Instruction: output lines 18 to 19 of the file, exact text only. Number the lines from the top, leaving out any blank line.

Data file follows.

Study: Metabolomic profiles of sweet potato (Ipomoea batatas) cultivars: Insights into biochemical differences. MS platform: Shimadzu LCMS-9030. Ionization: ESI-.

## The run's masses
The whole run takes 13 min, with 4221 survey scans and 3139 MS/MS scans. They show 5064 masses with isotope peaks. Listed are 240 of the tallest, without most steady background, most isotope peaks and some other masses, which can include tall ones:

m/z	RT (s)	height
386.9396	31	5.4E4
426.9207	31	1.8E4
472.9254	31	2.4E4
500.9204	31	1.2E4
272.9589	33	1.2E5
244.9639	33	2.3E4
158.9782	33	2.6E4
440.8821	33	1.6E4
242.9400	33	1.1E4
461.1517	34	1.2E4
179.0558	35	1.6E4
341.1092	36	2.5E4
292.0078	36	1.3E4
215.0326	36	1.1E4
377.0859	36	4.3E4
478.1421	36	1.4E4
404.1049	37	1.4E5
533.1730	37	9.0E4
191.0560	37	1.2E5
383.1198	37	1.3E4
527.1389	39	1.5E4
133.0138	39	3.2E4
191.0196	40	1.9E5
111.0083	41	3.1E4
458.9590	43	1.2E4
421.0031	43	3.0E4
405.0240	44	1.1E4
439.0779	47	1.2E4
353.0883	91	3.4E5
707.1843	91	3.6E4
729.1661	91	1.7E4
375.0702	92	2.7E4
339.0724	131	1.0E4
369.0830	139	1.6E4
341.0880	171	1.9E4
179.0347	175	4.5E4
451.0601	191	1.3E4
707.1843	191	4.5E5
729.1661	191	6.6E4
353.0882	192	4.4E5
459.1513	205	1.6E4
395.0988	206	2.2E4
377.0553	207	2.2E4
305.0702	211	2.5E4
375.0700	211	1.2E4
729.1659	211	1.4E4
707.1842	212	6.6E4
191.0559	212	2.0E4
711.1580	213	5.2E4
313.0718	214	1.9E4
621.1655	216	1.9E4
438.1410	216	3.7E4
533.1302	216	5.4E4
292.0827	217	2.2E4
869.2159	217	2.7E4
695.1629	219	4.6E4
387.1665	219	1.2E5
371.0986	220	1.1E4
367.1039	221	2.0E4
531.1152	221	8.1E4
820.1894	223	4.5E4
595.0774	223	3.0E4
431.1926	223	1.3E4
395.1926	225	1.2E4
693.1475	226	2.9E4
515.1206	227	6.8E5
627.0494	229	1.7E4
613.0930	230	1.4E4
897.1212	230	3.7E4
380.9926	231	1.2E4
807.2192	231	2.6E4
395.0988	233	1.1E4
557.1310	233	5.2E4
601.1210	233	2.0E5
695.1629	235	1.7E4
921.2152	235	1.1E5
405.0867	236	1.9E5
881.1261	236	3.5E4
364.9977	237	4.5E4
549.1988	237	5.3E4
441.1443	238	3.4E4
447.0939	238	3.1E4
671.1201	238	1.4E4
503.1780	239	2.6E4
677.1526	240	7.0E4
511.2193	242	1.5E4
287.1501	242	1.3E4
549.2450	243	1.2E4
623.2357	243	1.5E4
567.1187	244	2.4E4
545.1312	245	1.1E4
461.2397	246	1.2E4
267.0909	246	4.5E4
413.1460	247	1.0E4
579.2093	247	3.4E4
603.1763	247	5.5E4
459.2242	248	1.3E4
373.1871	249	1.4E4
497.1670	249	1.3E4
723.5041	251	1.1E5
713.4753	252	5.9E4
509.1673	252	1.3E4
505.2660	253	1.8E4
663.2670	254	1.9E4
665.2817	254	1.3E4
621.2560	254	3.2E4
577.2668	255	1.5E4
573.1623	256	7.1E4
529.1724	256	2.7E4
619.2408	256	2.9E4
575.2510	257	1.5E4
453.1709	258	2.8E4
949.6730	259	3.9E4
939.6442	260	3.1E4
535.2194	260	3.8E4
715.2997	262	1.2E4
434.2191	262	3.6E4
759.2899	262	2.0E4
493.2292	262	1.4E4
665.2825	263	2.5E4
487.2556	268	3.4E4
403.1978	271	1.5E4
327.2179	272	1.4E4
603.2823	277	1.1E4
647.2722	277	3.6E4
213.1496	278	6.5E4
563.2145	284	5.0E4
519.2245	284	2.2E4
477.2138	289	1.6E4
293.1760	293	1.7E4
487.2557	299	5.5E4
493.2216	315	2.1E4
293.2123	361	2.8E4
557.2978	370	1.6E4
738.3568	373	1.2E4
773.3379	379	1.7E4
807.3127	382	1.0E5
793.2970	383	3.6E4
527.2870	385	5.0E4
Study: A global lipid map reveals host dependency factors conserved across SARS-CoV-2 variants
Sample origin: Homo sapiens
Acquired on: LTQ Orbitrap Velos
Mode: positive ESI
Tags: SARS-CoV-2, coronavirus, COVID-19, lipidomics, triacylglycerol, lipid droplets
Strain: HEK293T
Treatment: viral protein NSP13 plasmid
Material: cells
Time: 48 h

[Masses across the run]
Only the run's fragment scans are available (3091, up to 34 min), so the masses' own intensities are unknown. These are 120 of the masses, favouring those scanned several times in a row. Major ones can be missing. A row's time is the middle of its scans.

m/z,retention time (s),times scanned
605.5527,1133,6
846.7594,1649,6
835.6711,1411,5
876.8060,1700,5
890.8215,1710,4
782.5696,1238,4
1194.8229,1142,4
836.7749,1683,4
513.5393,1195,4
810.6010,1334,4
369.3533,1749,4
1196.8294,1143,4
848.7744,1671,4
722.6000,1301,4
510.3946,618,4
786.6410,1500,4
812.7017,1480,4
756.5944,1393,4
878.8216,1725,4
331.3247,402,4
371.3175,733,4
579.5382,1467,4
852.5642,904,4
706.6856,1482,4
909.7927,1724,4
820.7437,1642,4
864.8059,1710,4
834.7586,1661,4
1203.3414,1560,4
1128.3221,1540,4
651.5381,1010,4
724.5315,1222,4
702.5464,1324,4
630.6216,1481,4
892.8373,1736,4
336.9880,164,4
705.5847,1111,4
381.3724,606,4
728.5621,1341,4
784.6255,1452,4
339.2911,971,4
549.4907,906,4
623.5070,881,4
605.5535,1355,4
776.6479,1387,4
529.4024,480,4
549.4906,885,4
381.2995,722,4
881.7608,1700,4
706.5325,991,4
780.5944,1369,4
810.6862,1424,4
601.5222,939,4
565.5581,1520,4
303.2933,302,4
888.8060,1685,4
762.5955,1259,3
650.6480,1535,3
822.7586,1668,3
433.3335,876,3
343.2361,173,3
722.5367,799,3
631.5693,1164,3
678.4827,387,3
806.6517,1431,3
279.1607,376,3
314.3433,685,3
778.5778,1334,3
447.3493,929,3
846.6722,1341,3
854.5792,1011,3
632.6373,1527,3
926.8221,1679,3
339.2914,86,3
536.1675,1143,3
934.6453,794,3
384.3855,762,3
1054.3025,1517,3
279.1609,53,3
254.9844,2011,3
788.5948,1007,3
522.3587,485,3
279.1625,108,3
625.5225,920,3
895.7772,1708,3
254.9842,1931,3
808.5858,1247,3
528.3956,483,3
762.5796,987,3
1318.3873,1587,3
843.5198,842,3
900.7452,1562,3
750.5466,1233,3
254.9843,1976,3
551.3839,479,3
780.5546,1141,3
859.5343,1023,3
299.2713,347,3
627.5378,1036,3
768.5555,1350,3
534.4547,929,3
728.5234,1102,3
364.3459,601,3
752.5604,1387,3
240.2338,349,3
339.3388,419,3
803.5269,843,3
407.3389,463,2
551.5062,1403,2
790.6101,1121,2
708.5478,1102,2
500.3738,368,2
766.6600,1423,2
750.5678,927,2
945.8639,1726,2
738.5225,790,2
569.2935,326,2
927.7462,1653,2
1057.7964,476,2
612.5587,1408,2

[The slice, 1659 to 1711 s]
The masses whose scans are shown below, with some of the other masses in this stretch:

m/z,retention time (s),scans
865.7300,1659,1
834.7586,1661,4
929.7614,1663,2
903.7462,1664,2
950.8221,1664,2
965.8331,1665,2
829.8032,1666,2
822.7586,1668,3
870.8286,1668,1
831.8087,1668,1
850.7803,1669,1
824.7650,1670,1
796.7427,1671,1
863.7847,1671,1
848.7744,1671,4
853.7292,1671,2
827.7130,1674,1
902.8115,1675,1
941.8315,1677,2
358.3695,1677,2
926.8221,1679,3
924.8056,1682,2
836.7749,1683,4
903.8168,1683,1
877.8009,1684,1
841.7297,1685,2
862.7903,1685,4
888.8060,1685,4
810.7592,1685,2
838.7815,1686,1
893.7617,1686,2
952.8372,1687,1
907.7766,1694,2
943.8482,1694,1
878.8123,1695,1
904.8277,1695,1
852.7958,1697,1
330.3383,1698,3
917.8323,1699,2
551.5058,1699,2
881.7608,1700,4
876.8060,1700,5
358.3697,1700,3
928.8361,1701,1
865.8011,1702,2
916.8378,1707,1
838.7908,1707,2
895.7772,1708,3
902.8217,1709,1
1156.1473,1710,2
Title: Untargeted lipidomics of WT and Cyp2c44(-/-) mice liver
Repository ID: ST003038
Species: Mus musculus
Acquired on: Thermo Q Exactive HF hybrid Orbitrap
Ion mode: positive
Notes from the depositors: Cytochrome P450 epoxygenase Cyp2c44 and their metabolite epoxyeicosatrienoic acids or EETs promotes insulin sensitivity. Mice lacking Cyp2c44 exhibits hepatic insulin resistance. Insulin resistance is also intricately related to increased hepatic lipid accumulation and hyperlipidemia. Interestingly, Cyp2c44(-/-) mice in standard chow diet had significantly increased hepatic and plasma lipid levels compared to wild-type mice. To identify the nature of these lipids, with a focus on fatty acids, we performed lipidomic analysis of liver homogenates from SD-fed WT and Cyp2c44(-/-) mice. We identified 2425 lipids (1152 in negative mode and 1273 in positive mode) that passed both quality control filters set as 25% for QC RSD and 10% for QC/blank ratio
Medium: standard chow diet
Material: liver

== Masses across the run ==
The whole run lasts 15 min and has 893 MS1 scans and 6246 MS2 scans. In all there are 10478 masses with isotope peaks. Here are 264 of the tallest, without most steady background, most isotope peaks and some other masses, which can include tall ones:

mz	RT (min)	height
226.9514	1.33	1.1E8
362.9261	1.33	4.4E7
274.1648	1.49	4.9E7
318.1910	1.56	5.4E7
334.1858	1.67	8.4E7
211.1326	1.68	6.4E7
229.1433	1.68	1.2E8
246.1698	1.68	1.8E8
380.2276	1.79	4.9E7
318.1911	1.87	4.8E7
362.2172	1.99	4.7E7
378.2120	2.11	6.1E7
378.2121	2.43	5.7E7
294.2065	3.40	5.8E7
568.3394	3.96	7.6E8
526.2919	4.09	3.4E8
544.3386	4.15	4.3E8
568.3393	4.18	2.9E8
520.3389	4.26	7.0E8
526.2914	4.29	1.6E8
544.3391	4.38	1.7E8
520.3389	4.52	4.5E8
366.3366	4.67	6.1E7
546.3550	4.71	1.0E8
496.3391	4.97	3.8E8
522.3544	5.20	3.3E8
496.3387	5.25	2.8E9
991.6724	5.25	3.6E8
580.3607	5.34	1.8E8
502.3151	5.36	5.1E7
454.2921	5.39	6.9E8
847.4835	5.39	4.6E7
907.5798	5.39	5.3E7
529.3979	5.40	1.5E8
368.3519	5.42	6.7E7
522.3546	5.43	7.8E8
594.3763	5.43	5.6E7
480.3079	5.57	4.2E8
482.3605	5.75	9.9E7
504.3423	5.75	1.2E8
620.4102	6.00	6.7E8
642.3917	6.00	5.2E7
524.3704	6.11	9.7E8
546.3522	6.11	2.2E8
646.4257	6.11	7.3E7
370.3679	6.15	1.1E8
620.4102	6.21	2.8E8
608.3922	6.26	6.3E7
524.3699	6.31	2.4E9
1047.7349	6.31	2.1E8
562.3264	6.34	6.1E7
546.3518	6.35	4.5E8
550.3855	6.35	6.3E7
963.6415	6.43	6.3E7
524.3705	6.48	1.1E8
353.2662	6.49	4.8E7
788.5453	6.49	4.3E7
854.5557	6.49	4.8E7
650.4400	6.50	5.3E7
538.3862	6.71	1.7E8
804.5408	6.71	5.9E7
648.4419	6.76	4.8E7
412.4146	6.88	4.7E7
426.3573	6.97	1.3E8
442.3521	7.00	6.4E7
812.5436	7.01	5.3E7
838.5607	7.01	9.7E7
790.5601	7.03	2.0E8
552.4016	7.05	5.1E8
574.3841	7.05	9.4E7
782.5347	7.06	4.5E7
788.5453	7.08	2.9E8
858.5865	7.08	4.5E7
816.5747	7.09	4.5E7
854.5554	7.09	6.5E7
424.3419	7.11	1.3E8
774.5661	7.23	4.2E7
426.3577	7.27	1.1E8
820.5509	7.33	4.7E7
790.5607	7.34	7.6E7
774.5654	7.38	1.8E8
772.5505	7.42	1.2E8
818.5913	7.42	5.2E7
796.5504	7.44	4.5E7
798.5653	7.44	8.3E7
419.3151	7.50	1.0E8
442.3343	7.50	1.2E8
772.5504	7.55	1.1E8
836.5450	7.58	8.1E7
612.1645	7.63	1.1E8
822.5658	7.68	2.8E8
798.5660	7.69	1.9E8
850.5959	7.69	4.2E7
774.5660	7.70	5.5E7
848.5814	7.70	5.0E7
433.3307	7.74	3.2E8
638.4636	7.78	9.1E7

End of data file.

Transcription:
215.0326	36	1.1E4
377.0859	36	4.3E4